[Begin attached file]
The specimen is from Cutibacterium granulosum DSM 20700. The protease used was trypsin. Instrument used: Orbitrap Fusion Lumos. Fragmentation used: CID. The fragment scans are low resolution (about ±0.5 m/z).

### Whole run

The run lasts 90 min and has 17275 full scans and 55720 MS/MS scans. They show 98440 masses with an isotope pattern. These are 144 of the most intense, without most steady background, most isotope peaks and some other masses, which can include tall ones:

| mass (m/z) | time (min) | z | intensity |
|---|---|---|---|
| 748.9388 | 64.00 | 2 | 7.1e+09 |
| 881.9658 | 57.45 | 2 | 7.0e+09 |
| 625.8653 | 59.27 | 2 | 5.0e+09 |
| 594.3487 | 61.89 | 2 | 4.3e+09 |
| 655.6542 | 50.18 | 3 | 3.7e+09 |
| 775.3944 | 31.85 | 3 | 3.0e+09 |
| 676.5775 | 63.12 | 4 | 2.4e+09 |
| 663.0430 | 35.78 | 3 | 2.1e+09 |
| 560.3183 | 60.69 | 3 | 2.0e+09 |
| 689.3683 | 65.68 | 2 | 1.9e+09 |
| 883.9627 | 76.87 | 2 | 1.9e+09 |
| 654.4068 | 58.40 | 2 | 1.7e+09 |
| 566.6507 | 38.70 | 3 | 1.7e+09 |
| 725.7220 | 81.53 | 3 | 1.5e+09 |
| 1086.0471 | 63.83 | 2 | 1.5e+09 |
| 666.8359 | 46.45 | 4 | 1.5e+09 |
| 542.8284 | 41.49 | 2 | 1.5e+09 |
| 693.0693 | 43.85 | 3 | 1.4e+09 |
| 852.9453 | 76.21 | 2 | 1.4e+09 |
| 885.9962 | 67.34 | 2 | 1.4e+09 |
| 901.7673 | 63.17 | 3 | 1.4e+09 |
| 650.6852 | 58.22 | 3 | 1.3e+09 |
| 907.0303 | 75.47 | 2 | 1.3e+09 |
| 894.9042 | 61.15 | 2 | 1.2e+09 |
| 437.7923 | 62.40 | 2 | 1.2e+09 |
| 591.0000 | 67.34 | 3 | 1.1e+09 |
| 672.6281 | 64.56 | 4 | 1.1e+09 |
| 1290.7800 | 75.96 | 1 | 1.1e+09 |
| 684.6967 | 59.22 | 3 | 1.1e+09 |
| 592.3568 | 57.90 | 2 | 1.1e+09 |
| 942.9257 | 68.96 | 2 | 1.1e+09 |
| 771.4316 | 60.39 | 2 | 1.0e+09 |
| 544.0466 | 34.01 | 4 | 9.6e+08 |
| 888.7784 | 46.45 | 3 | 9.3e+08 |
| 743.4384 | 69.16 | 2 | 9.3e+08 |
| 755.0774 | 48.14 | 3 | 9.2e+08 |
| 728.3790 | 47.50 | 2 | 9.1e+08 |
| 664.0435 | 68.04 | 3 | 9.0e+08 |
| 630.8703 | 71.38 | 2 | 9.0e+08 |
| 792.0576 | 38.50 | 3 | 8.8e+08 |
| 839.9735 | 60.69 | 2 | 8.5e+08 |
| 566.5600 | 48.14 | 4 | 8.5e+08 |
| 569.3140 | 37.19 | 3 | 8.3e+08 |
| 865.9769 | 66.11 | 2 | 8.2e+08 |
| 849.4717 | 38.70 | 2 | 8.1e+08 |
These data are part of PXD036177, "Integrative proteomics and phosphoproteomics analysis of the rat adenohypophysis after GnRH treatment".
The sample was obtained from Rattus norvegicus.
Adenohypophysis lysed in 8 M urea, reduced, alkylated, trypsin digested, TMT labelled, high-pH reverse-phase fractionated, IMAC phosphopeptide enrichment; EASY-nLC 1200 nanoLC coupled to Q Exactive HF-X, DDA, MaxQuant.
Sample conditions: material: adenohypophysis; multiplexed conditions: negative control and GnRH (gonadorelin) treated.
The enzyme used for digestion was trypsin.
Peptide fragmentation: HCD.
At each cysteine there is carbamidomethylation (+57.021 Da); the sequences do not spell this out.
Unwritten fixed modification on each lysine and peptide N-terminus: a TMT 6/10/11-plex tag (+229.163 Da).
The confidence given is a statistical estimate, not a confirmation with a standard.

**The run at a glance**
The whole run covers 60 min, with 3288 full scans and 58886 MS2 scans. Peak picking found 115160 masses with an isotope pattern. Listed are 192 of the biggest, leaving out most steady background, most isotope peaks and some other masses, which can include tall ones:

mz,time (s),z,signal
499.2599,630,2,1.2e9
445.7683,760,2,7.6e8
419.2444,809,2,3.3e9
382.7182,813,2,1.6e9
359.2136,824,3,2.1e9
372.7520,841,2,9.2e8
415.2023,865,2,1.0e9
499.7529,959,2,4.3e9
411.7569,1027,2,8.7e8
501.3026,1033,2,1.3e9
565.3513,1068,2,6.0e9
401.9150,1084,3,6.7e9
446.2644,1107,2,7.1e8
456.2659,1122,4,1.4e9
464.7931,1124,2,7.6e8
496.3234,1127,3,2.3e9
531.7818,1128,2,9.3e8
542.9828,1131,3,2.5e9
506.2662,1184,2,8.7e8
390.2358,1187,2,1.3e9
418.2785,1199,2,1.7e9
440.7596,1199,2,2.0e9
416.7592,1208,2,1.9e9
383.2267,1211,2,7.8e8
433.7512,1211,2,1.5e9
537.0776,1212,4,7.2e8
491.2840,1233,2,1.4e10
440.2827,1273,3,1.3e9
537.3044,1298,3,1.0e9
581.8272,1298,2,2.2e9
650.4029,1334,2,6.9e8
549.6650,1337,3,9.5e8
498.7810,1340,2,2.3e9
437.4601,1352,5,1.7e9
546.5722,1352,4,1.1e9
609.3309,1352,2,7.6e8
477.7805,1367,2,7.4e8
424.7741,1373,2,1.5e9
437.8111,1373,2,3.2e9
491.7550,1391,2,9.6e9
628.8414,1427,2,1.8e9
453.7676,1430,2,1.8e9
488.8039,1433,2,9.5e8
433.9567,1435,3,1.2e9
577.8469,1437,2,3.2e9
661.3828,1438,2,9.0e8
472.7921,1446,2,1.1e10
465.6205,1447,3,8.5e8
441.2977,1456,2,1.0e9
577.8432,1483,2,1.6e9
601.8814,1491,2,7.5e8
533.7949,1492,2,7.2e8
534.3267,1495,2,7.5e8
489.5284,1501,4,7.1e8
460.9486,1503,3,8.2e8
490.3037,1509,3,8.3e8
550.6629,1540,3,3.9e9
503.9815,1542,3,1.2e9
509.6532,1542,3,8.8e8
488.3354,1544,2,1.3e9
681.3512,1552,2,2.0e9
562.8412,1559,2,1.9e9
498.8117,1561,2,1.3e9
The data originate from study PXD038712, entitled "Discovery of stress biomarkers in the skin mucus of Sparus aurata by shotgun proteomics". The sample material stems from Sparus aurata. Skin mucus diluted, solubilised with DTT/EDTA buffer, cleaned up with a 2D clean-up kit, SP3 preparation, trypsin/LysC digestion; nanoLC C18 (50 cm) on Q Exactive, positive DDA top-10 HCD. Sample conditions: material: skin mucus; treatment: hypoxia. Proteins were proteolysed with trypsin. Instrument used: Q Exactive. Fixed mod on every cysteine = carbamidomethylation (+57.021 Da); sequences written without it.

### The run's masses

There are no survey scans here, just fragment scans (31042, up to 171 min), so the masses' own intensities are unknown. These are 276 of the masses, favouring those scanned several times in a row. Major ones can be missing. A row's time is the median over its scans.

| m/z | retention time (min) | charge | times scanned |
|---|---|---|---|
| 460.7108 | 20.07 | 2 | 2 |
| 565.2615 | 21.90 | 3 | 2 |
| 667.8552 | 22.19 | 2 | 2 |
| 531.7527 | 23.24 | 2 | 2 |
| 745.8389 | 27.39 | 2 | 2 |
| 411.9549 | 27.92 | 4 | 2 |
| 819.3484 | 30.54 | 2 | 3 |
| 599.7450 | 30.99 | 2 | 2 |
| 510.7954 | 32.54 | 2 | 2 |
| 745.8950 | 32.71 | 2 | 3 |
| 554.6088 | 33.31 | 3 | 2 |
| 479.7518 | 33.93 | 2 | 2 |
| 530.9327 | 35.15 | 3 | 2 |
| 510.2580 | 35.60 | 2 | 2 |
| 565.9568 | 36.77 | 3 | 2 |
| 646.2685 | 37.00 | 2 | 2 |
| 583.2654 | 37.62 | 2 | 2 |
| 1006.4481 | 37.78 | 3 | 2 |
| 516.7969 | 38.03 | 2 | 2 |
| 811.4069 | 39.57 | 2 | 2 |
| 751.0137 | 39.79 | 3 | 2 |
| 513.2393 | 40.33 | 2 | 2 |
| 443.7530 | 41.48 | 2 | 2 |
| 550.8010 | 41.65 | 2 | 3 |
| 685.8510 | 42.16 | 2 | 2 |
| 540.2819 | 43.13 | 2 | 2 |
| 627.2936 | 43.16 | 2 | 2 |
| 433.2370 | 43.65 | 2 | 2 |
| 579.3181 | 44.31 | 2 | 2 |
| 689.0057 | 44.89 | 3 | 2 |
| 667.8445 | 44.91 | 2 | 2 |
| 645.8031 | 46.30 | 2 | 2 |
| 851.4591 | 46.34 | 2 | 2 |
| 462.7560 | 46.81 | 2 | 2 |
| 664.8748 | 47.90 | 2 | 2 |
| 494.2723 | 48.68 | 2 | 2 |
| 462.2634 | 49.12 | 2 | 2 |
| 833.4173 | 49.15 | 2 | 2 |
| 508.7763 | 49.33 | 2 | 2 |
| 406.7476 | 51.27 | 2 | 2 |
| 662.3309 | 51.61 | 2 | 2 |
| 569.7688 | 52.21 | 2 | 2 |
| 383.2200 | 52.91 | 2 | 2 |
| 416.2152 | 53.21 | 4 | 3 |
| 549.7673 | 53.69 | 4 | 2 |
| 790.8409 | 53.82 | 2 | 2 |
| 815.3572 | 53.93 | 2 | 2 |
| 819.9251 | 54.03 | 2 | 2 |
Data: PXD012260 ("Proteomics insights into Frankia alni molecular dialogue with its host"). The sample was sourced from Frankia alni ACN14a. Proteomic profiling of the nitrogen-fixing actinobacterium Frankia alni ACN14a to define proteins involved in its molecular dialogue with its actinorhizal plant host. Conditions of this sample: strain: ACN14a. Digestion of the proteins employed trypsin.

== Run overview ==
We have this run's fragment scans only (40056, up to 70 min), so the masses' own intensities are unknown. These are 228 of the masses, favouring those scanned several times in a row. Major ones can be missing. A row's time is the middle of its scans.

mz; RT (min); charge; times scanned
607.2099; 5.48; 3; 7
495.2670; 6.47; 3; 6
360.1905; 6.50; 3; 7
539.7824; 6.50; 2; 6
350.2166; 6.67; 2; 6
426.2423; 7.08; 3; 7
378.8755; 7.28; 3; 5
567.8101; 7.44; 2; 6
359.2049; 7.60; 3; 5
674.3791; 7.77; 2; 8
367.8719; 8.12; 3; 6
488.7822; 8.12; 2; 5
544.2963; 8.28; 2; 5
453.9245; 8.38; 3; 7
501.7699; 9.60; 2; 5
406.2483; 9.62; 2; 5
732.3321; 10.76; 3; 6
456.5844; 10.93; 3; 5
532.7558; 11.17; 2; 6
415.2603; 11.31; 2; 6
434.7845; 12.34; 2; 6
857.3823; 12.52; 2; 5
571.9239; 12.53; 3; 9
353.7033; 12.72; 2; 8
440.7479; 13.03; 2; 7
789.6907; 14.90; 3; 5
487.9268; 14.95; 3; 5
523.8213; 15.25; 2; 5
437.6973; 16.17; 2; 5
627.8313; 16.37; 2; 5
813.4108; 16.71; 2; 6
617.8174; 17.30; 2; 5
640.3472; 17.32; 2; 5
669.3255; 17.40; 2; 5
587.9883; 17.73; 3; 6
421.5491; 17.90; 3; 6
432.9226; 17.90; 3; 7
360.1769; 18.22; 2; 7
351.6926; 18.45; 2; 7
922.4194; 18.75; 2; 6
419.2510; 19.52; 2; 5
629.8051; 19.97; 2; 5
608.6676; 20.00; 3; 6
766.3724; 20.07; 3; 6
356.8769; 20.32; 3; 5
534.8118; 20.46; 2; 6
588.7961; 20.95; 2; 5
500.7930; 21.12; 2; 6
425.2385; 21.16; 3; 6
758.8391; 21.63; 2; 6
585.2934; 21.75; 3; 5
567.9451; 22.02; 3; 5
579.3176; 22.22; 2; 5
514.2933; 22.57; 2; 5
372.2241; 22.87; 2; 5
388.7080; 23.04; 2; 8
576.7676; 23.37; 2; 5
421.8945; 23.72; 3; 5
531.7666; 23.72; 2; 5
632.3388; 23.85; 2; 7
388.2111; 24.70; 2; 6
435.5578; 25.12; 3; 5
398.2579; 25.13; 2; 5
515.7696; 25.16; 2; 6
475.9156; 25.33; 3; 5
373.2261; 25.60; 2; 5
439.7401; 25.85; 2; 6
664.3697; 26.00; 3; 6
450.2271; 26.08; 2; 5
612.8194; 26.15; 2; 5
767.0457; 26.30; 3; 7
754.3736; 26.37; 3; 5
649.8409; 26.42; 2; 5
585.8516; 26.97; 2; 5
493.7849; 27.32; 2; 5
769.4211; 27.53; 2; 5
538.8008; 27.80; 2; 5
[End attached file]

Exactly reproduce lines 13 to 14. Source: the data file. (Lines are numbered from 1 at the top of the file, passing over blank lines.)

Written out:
| 663.0430 | 35.78 | 3 | 2.1e+09 |
| 560.3183 | 60.69 | 3 | 2.0e+09 |